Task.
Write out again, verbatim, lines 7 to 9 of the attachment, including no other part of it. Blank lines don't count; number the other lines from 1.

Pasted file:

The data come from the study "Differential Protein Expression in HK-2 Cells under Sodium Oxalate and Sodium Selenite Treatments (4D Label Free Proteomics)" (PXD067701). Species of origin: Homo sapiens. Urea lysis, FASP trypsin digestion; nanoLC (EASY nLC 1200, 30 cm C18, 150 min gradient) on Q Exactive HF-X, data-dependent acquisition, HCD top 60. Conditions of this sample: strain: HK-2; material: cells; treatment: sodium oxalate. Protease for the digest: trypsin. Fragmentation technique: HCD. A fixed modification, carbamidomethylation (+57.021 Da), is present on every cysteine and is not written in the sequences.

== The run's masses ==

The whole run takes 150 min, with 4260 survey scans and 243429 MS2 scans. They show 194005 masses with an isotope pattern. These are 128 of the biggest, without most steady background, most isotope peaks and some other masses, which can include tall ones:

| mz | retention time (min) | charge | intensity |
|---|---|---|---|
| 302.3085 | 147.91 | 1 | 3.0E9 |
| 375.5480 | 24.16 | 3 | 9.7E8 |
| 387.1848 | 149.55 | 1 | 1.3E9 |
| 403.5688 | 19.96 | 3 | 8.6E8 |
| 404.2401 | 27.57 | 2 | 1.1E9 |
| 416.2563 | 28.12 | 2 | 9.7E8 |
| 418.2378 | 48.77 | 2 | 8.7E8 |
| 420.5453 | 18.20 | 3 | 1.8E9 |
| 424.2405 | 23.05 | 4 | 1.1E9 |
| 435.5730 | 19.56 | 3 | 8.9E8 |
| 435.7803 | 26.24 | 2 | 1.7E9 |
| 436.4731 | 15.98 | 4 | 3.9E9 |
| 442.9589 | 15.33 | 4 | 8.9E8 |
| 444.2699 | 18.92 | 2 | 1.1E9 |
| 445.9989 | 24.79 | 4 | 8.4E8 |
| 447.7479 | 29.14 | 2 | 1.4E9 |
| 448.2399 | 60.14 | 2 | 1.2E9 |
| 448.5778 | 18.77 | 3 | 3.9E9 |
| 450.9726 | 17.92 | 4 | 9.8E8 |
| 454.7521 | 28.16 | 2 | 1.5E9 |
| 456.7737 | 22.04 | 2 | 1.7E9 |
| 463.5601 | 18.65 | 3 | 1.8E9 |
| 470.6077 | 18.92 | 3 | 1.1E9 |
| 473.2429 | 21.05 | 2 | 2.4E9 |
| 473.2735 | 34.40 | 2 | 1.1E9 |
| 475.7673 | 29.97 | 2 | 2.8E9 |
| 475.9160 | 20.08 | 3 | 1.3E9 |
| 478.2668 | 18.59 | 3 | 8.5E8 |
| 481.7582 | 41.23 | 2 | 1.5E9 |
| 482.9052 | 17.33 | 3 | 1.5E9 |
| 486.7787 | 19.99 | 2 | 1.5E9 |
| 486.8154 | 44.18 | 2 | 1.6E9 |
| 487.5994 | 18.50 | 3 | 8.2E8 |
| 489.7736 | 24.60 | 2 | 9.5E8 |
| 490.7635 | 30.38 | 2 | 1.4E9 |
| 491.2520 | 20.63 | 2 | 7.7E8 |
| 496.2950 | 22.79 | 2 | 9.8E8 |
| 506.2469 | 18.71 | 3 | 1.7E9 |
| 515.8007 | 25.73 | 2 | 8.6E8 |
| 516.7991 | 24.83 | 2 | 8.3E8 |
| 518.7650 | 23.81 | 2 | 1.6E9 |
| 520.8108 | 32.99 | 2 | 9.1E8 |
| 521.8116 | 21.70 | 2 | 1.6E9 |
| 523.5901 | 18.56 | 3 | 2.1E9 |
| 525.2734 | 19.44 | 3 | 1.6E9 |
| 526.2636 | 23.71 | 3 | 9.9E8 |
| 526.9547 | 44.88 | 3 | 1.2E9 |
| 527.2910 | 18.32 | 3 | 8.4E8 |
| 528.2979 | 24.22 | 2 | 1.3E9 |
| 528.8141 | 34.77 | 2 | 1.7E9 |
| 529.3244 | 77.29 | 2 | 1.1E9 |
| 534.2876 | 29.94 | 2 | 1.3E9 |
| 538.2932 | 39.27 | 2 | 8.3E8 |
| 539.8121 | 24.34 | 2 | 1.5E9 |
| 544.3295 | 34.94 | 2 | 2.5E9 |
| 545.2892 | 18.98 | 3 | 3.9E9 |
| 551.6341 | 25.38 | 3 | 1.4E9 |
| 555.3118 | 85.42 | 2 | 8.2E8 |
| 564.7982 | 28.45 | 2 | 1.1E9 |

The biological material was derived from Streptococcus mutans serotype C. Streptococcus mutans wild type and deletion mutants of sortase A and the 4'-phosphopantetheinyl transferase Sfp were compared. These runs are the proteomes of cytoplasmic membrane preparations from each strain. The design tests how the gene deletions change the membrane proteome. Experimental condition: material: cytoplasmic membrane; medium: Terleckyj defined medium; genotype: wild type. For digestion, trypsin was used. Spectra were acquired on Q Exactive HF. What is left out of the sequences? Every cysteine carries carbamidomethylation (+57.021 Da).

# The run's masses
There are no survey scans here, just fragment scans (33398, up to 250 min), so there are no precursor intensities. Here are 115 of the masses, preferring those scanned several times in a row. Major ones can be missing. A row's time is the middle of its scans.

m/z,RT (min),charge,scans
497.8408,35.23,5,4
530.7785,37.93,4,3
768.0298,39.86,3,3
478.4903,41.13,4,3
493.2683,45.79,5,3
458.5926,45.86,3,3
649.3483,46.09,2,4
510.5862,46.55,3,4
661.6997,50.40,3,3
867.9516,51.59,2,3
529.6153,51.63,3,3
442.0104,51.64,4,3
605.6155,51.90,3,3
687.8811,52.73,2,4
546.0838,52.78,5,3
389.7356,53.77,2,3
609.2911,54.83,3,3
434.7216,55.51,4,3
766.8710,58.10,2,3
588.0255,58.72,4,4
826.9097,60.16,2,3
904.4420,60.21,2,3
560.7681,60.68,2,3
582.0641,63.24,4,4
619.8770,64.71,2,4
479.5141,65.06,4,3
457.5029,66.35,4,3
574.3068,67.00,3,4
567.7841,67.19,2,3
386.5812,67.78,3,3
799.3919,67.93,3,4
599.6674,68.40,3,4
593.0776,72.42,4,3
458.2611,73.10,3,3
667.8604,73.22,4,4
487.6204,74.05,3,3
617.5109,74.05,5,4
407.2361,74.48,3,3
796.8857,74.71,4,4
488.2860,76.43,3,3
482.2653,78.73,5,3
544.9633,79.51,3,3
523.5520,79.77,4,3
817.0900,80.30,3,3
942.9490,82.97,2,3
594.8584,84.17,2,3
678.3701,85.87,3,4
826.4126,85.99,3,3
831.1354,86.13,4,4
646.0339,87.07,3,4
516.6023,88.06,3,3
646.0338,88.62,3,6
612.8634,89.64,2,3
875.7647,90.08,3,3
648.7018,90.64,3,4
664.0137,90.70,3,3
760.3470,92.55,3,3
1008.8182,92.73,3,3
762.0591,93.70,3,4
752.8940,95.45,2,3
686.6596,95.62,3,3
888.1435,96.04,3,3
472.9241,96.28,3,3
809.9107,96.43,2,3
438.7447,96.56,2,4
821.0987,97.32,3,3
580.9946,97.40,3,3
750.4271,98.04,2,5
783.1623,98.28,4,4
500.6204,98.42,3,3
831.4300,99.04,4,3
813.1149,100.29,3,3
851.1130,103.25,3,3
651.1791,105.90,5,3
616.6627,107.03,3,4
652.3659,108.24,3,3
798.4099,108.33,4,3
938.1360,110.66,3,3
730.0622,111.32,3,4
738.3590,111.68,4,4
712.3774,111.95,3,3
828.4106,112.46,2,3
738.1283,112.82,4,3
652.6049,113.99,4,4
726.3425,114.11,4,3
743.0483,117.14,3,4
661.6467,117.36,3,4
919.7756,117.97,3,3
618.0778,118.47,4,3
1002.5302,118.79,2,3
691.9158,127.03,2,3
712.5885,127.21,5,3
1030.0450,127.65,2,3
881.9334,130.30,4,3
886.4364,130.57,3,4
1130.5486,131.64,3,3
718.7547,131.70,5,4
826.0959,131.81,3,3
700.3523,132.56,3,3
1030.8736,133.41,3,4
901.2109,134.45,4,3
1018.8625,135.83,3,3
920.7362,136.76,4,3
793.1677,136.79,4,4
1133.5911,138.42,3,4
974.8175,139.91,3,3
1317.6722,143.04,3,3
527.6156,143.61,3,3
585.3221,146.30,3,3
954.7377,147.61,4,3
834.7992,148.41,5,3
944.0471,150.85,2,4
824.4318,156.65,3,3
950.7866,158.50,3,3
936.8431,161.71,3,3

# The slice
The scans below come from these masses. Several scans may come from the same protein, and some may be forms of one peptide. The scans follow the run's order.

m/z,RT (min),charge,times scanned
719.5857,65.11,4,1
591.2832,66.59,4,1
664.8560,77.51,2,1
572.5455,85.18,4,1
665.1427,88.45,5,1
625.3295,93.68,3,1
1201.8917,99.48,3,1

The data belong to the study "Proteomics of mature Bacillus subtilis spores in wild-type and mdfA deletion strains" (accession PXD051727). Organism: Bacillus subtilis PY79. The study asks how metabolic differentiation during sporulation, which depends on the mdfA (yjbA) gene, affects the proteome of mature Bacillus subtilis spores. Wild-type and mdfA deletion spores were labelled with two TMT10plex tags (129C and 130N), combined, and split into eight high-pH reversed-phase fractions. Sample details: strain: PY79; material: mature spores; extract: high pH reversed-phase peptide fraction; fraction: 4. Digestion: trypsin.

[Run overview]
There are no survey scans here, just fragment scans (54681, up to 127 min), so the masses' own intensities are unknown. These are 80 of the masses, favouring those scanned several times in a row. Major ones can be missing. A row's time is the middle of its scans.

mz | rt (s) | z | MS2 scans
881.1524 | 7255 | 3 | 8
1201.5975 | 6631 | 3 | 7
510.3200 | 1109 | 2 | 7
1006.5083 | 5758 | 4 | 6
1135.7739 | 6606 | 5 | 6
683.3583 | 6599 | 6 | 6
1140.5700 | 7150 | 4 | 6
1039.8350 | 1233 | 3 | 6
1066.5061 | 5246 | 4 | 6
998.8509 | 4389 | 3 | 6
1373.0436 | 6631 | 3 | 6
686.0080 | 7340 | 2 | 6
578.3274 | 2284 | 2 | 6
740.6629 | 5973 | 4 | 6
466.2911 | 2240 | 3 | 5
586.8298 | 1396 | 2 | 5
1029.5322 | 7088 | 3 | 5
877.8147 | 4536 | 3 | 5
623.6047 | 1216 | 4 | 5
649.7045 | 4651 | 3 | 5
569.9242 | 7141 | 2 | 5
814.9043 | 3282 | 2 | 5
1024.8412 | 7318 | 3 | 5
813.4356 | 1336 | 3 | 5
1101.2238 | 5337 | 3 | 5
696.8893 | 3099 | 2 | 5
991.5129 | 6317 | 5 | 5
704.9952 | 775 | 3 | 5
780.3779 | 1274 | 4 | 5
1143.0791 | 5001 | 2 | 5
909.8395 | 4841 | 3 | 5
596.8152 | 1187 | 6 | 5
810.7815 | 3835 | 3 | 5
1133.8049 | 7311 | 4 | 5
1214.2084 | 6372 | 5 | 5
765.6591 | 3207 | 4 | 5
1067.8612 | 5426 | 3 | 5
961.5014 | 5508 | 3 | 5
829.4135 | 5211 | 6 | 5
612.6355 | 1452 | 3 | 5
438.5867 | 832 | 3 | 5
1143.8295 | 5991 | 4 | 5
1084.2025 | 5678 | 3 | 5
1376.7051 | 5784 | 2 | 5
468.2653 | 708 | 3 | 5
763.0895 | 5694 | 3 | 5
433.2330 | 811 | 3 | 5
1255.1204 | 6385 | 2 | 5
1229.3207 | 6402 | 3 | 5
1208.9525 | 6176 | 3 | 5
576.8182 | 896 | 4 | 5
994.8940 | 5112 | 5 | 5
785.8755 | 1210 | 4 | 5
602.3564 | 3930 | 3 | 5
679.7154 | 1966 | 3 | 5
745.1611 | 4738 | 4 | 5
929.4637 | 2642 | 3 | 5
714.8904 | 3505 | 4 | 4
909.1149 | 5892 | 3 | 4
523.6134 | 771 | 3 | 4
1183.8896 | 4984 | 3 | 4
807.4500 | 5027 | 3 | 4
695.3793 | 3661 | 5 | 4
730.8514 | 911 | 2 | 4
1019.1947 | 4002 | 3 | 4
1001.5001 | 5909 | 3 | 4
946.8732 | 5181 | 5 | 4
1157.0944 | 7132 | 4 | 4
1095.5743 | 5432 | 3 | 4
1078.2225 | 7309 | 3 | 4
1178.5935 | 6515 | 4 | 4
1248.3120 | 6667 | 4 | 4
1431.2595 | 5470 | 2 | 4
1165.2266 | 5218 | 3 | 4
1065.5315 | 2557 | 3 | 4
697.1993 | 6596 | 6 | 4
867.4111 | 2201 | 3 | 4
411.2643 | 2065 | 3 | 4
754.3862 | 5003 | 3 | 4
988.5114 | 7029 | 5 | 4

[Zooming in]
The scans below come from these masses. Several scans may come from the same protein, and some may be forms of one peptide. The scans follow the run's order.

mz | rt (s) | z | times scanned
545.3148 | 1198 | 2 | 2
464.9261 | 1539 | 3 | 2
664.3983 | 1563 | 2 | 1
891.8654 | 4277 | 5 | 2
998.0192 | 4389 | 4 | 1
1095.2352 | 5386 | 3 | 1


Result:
| 375.5480 | 24.16 | 3 | 9.7E8 |
| 387.1848 | 149.55 | 1 | 1.3E9 |
| 403.5688 | 19.96 | 3 | 8.6E8 |